The top of the socioeconomic ladder is populated by a strange mix of business leaders, celebrities, singers and actors, so it’s not unusual for C-suite executives to end up at the same parties or even neighbors with this crowd.
In 2012, Ricardo Anzaldua joined MetLife as Executive Vice President and General Counsel ,and last year Anzaldua purchased a $5 millionManhattan townhouseonce owned by R&B starBabyface.
The real estate blog Curbed reported on the purchase, and seized on what it presumably thought was a telling comparison between Babyface and Anzaldua, who Curbed joked is in a “much more boring profession” —according to the blog, Anzaldua was planning to use Babyface’s old recording studio as a wine cellar.
But Curbed apparently made a mistake. “I didn’t take the recording studio out,” Anzaldua said. “It had already been turned into a wine cellar by the time I bought the house.”
In addition to setting the record straight on his interior design choices, Anzaldua recently spoke with Big Law Business about the continued failure of law firms to promote diverse talent, MetLife’s challenge to its designation as a SIFI, and his favorite music (spoiler alert: he isn’t a Babyface fan). ReadPart I here.
Part II Excerpts:
Seeing this pattern repeated over and over again, I just have to conclude that there’s something structural [at Cleary Gottlieb] that makes it easier for the white males to make the connections than it is for diverse lawyers.
We’re really in the early stages of this program, but I anticipate requiring my outside counsel to put in place a similar kind of apparatus to make their senior people accountable for making sure the diverse talent is getting the necessary opportunity.
But we have said that, as we evaluate the burdens of being regulated as a SIFI, all the options will be on the table.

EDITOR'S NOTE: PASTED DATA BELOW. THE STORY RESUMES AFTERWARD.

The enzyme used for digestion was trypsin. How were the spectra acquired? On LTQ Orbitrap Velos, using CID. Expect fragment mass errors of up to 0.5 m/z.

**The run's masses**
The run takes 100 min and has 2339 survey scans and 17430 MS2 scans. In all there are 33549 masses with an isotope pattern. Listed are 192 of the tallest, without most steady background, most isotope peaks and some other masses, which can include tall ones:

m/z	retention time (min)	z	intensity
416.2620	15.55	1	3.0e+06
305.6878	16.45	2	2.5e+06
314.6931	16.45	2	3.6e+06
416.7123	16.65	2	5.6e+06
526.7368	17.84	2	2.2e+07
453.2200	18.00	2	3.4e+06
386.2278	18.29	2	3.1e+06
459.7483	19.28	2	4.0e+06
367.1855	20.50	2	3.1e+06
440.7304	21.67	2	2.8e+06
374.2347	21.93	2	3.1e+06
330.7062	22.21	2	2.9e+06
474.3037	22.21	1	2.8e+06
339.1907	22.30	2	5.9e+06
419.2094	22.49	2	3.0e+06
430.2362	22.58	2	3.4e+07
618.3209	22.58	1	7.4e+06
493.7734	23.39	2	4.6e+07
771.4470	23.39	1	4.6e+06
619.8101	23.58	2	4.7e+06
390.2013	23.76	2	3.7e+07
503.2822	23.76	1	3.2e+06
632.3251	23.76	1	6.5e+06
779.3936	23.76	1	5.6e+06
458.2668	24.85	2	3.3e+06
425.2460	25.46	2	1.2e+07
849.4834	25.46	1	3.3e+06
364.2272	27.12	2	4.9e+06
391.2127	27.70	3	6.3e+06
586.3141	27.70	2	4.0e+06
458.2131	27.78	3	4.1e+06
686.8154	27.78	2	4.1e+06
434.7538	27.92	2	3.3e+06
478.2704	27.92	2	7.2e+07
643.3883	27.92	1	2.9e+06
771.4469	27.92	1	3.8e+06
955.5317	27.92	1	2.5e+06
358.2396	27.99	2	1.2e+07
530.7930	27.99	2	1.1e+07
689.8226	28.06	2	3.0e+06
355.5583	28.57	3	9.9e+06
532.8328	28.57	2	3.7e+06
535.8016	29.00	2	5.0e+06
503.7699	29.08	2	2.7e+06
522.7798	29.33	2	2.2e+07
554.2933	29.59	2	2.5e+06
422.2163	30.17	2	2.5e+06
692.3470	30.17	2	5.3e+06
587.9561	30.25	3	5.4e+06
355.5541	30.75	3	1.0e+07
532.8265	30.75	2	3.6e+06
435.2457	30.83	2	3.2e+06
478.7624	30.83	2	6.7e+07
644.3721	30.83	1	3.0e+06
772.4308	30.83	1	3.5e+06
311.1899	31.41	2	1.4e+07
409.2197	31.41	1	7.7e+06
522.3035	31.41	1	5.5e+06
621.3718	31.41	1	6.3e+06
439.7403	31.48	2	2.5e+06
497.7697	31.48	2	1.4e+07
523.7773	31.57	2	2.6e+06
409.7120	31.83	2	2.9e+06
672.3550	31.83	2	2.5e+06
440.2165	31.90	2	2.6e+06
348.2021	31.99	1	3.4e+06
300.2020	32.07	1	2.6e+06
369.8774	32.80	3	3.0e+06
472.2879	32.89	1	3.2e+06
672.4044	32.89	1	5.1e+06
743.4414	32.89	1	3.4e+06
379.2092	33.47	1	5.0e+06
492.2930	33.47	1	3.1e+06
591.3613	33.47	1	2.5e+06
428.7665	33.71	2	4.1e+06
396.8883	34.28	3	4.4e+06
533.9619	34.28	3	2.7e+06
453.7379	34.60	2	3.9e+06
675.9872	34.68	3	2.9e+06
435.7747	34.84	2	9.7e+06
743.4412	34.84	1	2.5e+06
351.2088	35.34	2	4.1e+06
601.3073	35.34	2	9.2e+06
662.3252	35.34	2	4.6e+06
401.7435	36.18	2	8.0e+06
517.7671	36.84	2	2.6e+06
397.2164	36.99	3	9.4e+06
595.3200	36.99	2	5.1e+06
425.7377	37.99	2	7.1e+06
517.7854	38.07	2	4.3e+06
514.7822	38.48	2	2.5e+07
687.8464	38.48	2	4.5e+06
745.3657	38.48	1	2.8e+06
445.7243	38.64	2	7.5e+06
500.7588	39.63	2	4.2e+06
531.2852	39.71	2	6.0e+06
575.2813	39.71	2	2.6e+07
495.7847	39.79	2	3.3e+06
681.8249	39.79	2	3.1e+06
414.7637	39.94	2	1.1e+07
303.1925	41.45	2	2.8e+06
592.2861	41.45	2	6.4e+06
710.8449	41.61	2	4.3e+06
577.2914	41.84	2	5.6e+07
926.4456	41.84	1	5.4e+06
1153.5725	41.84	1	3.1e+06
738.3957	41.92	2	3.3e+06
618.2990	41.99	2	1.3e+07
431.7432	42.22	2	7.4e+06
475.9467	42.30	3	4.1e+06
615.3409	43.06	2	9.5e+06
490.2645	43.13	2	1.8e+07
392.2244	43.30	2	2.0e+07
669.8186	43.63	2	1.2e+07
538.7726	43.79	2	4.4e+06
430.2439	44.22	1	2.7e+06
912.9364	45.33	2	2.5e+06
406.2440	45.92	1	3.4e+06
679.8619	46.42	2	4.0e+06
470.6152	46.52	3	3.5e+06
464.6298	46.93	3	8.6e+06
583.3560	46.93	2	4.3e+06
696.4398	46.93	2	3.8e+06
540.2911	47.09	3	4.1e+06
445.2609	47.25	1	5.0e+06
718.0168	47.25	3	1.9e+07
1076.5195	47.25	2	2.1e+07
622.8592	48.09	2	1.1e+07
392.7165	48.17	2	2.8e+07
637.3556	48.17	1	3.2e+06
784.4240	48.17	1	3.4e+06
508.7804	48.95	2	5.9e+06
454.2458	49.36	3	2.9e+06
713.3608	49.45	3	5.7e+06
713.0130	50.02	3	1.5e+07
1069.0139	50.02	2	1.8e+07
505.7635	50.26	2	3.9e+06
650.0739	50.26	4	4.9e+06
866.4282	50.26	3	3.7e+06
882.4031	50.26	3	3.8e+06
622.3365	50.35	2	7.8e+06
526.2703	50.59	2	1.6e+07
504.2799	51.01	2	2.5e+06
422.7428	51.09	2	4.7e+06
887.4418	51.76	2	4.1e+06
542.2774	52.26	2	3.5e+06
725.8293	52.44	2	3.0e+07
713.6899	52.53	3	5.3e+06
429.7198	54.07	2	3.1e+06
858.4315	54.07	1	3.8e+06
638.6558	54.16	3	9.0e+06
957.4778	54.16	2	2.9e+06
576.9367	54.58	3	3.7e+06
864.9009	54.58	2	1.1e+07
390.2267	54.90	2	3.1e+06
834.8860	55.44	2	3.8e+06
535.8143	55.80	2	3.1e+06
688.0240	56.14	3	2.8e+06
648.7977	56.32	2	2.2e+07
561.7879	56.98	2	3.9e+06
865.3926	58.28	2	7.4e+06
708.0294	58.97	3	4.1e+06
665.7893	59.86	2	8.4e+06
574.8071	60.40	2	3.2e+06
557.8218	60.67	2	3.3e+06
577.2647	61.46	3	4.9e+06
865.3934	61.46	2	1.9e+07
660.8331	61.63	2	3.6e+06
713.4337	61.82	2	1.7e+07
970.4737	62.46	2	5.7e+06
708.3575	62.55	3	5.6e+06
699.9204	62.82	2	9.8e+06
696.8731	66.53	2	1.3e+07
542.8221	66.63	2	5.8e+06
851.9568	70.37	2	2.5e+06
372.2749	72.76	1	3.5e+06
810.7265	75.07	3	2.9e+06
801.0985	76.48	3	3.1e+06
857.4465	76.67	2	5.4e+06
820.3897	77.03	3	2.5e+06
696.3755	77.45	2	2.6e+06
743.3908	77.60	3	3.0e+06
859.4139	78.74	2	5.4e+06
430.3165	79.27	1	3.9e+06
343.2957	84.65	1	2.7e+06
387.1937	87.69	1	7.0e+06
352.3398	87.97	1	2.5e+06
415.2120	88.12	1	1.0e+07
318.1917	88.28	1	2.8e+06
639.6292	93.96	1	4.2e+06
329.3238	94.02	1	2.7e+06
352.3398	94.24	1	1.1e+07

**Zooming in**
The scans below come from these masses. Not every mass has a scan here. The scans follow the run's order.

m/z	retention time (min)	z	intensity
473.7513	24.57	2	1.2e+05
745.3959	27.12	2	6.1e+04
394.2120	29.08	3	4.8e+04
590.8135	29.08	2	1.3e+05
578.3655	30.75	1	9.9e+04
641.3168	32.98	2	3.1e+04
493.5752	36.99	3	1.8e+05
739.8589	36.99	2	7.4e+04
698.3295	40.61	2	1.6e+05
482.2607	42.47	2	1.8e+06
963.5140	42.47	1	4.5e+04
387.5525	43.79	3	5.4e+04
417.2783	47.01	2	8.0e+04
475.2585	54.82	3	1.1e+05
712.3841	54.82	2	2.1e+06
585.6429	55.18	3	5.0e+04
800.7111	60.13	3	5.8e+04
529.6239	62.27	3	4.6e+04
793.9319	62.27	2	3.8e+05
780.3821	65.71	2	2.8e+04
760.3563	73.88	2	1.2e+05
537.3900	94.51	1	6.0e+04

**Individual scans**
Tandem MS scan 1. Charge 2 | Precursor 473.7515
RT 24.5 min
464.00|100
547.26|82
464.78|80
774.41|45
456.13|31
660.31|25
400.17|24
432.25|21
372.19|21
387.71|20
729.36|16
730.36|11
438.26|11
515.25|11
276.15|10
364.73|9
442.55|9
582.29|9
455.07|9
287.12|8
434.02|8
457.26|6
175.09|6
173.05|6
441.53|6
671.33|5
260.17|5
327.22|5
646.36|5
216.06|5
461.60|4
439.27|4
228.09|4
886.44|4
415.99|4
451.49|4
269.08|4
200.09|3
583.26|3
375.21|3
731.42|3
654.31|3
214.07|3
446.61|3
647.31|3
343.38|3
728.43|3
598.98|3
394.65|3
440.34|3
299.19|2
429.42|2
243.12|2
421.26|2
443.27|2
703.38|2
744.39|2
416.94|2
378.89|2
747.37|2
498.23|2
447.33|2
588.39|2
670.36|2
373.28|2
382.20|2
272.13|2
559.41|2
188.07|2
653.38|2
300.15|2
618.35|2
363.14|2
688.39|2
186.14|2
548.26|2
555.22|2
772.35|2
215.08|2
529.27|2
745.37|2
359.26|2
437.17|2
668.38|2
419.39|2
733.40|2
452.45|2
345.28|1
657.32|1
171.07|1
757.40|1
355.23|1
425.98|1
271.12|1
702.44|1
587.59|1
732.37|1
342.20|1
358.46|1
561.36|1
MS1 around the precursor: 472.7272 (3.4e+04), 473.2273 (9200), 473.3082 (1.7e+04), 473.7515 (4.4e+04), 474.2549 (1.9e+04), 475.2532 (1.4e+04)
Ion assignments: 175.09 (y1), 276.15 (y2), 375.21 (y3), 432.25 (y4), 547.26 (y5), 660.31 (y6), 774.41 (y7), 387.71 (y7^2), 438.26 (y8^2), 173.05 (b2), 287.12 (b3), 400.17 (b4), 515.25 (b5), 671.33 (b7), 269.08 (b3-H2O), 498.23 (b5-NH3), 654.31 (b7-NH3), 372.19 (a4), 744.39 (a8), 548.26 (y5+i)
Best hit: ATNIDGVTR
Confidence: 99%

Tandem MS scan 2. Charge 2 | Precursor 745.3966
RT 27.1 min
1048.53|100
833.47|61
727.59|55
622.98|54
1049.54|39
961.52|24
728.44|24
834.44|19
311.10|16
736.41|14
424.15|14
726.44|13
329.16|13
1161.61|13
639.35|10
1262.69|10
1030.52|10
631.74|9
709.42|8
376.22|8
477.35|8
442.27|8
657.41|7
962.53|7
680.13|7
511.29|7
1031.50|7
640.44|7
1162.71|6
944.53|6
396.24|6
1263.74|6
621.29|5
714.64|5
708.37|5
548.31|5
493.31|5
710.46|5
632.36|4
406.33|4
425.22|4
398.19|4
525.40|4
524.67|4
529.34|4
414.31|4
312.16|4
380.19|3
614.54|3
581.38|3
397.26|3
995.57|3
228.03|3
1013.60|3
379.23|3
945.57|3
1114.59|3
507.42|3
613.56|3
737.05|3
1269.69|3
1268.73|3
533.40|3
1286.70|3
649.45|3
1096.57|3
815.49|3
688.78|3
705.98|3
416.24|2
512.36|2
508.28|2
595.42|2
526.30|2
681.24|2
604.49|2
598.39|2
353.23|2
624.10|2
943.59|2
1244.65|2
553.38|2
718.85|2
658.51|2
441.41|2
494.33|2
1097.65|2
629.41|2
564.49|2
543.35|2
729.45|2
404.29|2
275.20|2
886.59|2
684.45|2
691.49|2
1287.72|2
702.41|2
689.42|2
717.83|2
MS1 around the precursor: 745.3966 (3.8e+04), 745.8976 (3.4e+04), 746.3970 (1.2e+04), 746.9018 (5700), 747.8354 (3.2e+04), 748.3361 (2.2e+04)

A lawyer needs leadership competencies—the ability to communicate the ability to project confidence and inspire confidence, the ability to communicate clearly.
Below is an edited transcript of the final installment of our two-part series with Anzaldua.
Big Law Business: In practical terms, what’s the best way for firms to promote diversity?
Anzaldua: The best way to tackle this problem is head on. I’m working hard on developing a strategy for grappling with the issue of retention and promotion, which includes of a concept I call “sponsorship.”
That’s not my word—I think it’s in pretty common currency now. But the idea is you need to make the senior people in the organization—people with authority and responsibility and power—accountable for the retention and promotion of the diverse talent within the organization.
The way talent—and we’re talking in part about legal talent—is typically promoted through an organization is through a connection between the junior talent and people who are more senior in the organization.
[caption id="attachment_2241" align="alignleft” width="350"][Image “Courtesy of MetLife” (src=https://bol.bna.com/wp-content/uploads/2015/05/Anzaldua1.png)]Courtesy of MetLife[/caption]
I’ve been involved in diversity recruitment and diversity promotion since my time at Cleary Gottlieb , and my experience is that, at least since the mid-1990s, big corporate institutions have had the capacity to recruit incoming classes of lawyers that are really quite diverse.
Cleary Gottlieb, for example, has been recruiting classes that are majority women since the mid-1990s. They’ve had significant populations of people of color in that same time. I remember classes of incoming associates which were as many as 20 per cent, and more, people of color.